“Democracy is not a state. It is an act,” our late hero John Lewis exhorted from his deathbed. To confront and defeat authoritarianism, performative democracy requires all patriotic defenders of the republic to act—and to do so effectively. We should be mindful, as Holmes wrote, that “A man who cares nothing for an ethical rule which is believed and practiced by his neighbors is likely nevertheless to care a good deal to avoid being made to pay money, and will want to keep out of jail if he can.” The power centers at every level in our constitutional system must show they mean business by pushing back and imposing costs using the full measure of their powers under the law.

What, then, should those with political authority and power do?

In cities like Portland, when federal paramilitaries seize people off the street or use violence against them, they commit crimes. State and local officials should charge them and arrest them. Tampering with the election, violating the Hatch Act, and even impeding the mail violate the law; charge those responsible. Would Trump challenge such efforts in court? Probably. Might these efforts lead to standoffs between local police and Trump’s paramilitary? Perhaps. But charges would shift the burden on to the forces of authoritarianism and send a message that those who violate the law in Trump’s name are themselves vulnerable to prosecution.

In Washington, it’s way past time to meaningfully assert congressional oversight and power. Congress should wield its power of the purse to strip funds for illicit operations by corrupted agencies. Going further, why shouldn’t the House hold Trump’s defiant henchmen in contempt, fine them, and have the House’s Sergeant at Arms place them under arrest? Would the power of Congress be challenged in court? Probably. Might there be confrontations between the Sergeant at Arms and Trump’s minions? Perhaps. But full use of Congress’s lawful powers to stand up to a bully and his gang, to push back against a bad man, is the only way for Democratic and even Republican members of Congress to show that they give a damn about liberal democracy.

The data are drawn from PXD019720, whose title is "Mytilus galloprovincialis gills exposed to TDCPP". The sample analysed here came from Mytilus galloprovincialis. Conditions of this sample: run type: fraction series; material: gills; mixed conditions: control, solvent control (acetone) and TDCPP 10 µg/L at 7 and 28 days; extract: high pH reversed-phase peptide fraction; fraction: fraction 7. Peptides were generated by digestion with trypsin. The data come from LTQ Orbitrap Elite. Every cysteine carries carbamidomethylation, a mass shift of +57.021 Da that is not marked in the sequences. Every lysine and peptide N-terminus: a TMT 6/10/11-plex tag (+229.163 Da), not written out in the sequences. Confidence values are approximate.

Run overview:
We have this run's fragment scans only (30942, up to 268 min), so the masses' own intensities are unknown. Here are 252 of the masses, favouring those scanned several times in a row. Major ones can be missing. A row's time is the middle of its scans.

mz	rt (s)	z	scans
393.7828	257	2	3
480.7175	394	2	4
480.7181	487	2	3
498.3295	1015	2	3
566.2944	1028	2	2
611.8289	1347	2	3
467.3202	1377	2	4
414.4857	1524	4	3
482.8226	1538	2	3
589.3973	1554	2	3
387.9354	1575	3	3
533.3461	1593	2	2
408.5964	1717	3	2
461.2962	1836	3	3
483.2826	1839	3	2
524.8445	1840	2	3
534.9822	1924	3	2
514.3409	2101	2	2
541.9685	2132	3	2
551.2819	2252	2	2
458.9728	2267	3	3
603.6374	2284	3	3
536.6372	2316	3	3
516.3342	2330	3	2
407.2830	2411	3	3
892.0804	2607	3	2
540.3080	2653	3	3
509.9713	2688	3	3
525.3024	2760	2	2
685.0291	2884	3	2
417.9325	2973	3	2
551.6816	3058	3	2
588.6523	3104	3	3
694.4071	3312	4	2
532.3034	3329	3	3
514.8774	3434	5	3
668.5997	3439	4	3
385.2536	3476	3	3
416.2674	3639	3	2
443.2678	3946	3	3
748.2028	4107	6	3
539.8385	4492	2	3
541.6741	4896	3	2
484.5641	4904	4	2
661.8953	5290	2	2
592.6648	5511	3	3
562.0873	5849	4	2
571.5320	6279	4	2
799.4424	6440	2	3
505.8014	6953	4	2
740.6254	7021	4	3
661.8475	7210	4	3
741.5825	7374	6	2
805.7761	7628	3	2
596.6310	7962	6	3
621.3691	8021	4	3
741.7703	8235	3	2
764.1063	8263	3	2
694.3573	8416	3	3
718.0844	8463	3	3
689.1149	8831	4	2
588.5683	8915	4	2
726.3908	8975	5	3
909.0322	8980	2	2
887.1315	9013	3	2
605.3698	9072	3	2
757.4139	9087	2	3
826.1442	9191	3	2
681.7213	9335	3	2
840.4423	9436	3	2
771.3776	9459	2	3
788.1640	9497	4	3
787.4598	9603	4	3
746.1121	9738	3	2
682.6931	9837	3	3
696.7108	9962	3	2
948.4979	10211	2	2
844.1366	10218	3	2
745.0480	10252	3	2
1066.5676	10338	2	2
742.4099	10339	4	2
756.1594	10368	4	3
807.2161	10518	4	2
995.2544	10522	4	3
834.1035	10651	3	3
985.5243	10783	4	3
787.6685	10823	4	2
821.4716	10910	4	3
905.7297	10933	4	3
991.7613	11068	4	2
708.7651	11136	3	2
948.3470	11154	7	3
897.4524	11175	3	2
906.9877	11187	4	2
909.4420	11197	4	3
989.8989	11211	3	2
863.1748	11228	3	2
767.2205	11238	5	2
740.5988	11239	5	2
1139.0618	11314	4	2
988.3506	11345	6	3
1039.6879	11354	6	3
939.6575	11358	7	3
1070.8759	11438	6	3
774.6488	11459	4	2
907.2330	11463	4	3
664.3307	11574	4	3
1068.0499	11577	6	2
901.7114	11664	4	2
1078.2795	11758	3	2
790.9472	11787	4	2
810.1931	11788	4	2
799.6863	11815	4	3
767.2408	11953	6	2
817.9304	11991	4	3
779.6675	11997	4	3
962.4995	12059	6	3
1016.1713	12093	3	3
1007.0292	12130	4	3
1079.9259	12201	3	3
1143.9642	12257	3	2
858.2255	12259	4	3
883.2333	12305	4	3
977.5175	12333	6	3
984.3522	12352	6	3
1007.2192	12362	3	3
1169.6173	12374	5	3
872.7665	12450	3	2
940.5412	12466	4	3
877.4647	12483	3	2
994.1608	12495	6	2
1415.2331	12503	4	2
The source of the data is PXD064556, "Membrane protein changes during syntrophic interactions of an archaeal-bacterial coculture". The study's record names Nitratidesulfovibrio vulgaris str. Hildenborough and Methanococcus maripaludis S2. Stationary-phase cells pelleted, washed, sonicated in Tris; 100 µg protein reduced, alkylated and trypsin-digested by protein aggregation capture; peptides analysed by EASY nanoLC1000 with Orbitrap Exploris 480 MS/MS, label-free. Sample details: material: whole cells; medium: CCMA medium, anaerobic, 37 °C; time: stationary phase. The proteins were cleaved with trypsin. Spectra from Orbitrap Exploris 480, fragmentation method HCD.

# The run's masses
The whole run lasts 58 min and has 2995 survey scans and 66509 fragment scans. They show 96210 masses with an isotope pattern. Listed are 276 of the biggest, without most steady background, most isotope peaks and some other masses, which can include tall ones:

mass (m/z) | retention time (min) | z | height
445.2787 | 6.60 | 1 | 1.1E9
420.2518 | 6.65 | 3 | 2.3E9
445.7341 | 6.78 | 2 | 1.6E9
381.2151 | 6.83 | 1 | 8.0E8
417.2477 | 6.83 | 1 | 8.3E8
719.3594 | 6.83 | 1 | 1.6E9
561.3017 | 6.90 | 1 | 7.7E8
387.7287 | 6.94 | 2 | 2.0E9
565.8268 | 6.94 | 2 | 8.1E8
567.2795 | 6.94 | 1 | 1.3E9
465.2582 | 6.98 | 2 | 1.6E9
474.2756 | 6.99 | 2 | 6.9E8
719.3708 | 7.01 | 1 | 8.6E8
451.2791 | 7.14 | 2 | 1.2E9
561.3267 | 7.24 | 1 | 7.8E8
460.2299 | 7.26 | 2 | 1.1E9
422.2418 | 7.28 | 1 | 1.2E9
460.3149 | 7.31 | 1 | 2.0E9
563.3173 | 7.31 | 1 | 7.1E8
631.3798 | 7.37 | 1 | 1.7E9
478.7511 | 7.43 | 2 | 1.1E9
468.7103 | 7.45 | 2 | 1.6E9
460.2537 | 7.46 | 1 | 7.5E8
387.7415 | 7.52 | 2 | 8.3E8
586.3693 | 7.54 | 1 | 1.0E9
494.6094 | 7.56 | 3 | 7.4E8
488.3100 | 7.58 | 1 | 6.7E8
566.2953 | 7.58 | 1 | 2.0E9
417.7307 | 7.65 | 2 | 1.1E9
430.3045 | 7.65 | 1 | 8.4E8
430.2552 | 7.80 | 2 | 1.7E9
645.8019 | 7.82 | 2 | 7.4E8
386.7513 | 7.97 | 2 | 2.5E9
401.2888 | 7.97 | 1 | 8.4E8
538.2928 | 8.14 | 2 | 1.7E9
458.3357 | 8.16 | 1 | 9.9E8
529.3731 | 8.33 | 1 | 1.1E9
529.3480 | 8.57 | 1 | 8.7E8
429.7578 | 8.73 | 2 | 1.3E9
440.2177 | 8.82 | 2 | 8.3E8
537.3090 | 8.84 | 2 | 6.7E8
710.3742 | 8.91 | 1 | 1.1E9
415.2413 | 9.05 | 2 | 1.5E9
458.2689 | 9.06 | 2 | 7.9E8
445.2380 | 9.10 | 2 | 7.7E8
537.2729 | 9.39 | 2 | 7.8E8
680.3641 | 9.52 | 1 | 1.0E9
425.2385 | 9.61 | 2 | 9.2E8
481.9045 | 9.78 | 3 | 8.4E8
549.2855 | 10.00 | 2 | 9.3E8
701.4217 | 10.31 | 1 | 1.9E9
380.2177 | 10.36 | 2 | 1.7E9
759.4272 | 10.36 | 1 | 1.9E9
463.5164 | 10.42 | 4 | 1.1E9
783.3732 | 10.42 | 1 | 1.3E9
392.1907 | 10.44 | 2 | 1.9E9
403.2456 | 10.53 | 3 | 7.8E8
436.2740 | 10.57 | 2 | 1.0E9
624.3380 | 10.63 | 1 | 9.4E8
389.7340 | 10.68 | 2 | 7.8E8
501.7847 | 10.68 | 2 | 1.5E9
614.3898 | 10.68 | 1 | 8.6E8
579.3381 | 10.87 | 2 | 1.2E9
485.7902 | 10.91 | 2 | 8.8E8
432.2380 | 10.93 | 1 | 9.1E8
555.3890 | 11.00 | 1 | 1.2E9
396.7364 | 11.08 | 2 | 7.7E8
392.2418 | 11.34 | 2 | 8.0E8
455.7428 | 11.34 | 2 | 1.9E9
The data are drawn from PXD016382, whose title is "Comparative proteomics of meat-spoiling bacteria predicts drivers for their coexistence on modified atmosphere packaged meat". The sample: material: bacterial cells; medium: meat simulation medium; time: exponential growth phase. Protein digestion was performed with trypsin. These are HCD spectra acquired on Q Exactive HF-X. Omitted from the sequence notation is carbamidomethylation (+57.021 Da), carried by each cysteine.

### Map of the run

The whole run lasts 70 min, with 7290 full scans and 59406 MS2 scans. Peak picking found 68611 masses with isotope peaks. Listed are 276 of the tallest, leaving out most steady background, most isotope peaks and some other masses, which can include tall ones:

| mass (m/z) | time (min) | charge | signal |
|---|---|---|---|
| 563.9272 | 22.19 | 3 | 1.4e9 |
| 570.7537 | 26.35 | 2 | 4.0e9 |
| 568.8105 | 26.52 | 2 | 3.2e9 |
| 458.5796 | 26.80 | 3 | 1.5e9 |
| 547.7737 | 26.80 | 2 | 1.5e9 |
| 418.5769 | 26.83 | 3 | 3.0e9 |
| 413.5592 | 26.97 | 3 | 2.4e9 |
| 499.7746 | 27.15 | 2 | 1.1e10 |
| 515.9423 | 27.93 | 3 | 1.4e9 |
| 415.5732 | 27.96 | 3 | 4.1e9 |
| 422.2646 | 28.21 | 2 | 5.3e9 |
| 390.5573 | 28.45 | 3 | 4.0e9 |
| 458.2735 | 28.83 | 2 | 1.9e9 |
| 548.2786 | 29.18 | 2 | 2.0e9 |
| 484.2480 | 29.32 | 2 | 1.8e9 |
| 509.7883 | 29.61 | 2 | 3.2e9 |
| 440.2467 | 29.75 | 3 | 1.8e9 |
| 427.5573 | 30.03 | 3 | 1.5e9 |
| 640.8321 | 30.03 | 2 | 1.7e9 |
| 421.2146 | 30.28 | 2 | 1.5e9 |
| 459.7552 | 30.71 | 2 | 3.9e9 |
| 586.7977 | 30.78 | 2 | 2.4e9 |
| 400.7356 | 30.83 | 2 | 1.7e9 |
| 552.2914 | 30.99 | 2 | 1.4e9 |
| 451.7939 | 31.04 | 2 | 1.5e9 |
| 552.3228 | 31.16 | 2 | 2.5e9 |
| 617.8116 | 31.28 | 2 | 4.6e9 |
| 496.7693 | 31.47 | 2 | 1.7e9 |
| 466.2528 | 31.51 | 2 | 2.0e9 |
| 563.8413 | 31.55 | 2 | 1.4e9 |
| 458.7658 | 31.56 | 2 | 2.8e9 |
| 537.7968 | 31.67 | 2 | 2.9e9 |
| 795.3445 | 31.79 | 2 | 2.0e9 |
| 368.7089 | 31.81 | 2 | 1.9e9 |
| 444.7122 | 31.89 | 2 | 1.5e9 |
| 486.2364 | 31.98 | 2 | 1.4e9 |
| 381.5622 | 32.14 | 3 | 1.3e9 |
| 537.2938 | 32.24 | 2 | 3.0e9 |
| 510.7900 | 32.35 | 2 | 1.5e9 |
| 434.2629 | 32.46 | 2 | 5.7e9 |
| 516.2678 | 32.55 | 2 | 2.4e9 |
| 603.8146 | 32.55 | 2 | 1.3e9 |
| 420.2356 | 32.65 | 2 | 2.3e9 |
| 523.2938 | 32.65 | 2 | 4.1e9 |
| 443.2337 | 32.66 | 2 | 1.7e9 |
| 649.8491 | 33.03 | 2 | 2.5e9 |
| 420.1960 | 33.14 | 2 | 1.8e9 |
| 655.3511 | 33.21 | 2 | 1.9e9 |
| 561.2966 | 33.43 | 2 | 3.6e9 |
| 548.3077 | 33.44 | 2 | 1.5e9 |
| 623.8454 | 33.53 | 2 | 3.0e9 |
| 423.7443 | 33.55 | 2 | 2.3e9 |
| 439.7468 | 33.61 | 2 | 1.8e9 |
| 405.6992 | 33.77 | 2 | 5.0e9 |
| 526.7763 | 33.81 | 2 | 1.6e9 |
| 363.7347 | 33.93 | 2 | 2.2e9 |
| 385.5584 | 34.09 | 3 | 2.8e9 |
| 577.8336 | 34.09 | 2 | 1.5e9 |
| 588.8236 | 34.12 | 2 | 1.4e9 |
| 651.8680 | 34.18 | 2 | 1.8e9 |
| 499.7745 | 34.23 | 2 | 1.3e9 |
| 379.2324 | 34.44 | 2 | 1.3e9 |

Nor is it only our members of Congress and officials at every level who must act. It is we the people who are the necessary and ultimate defenders of democracy. Like the diverse patriots protesting under the banner of Black Lives Matter, or the “Wall of Moms” in Portland, we must stand up, speak out, demonstrate, and put pressure on decision-makers. Like the NBA, which recently stepped up with a promise to turn sports facilities into polling places, we must assure turnout and make the election count. Above all, we must vote.

Finally, there must be a lawful reckoning—a full exposure of the corruption, complicity, and lawbreaking that have marked this regime from day one. It must be made clear to all who enable this bad man and bad President that they will be held accountable; shamed in history, in their social circles, and in the eyes of their fellow citizens; obliged to disgorge tax returns, campaign finance records, emoluments, and ill-gotten profits and prestige; prosecuted and fined or jailed where appropriate; and made to pay the price of betrayal of the American people, our values, and the rule of law that our republic depends on.

Any hope of deterring Trump and his accomplices and enablers now—and even more importantly, getting America back on track toward a more perfect union when he is gone—requires acting effectively in ways that a bad man can understand, and that the good demands.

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Russell Pearce holds the Edward & Marilyn Bellet Chair in Legal Ethics, Morality & Religion at Fordham University School of Law.

Evan Wolfson teaches law and social change at Georgetown Law and at Yale, and serves on the advisory board of Protect Democracy.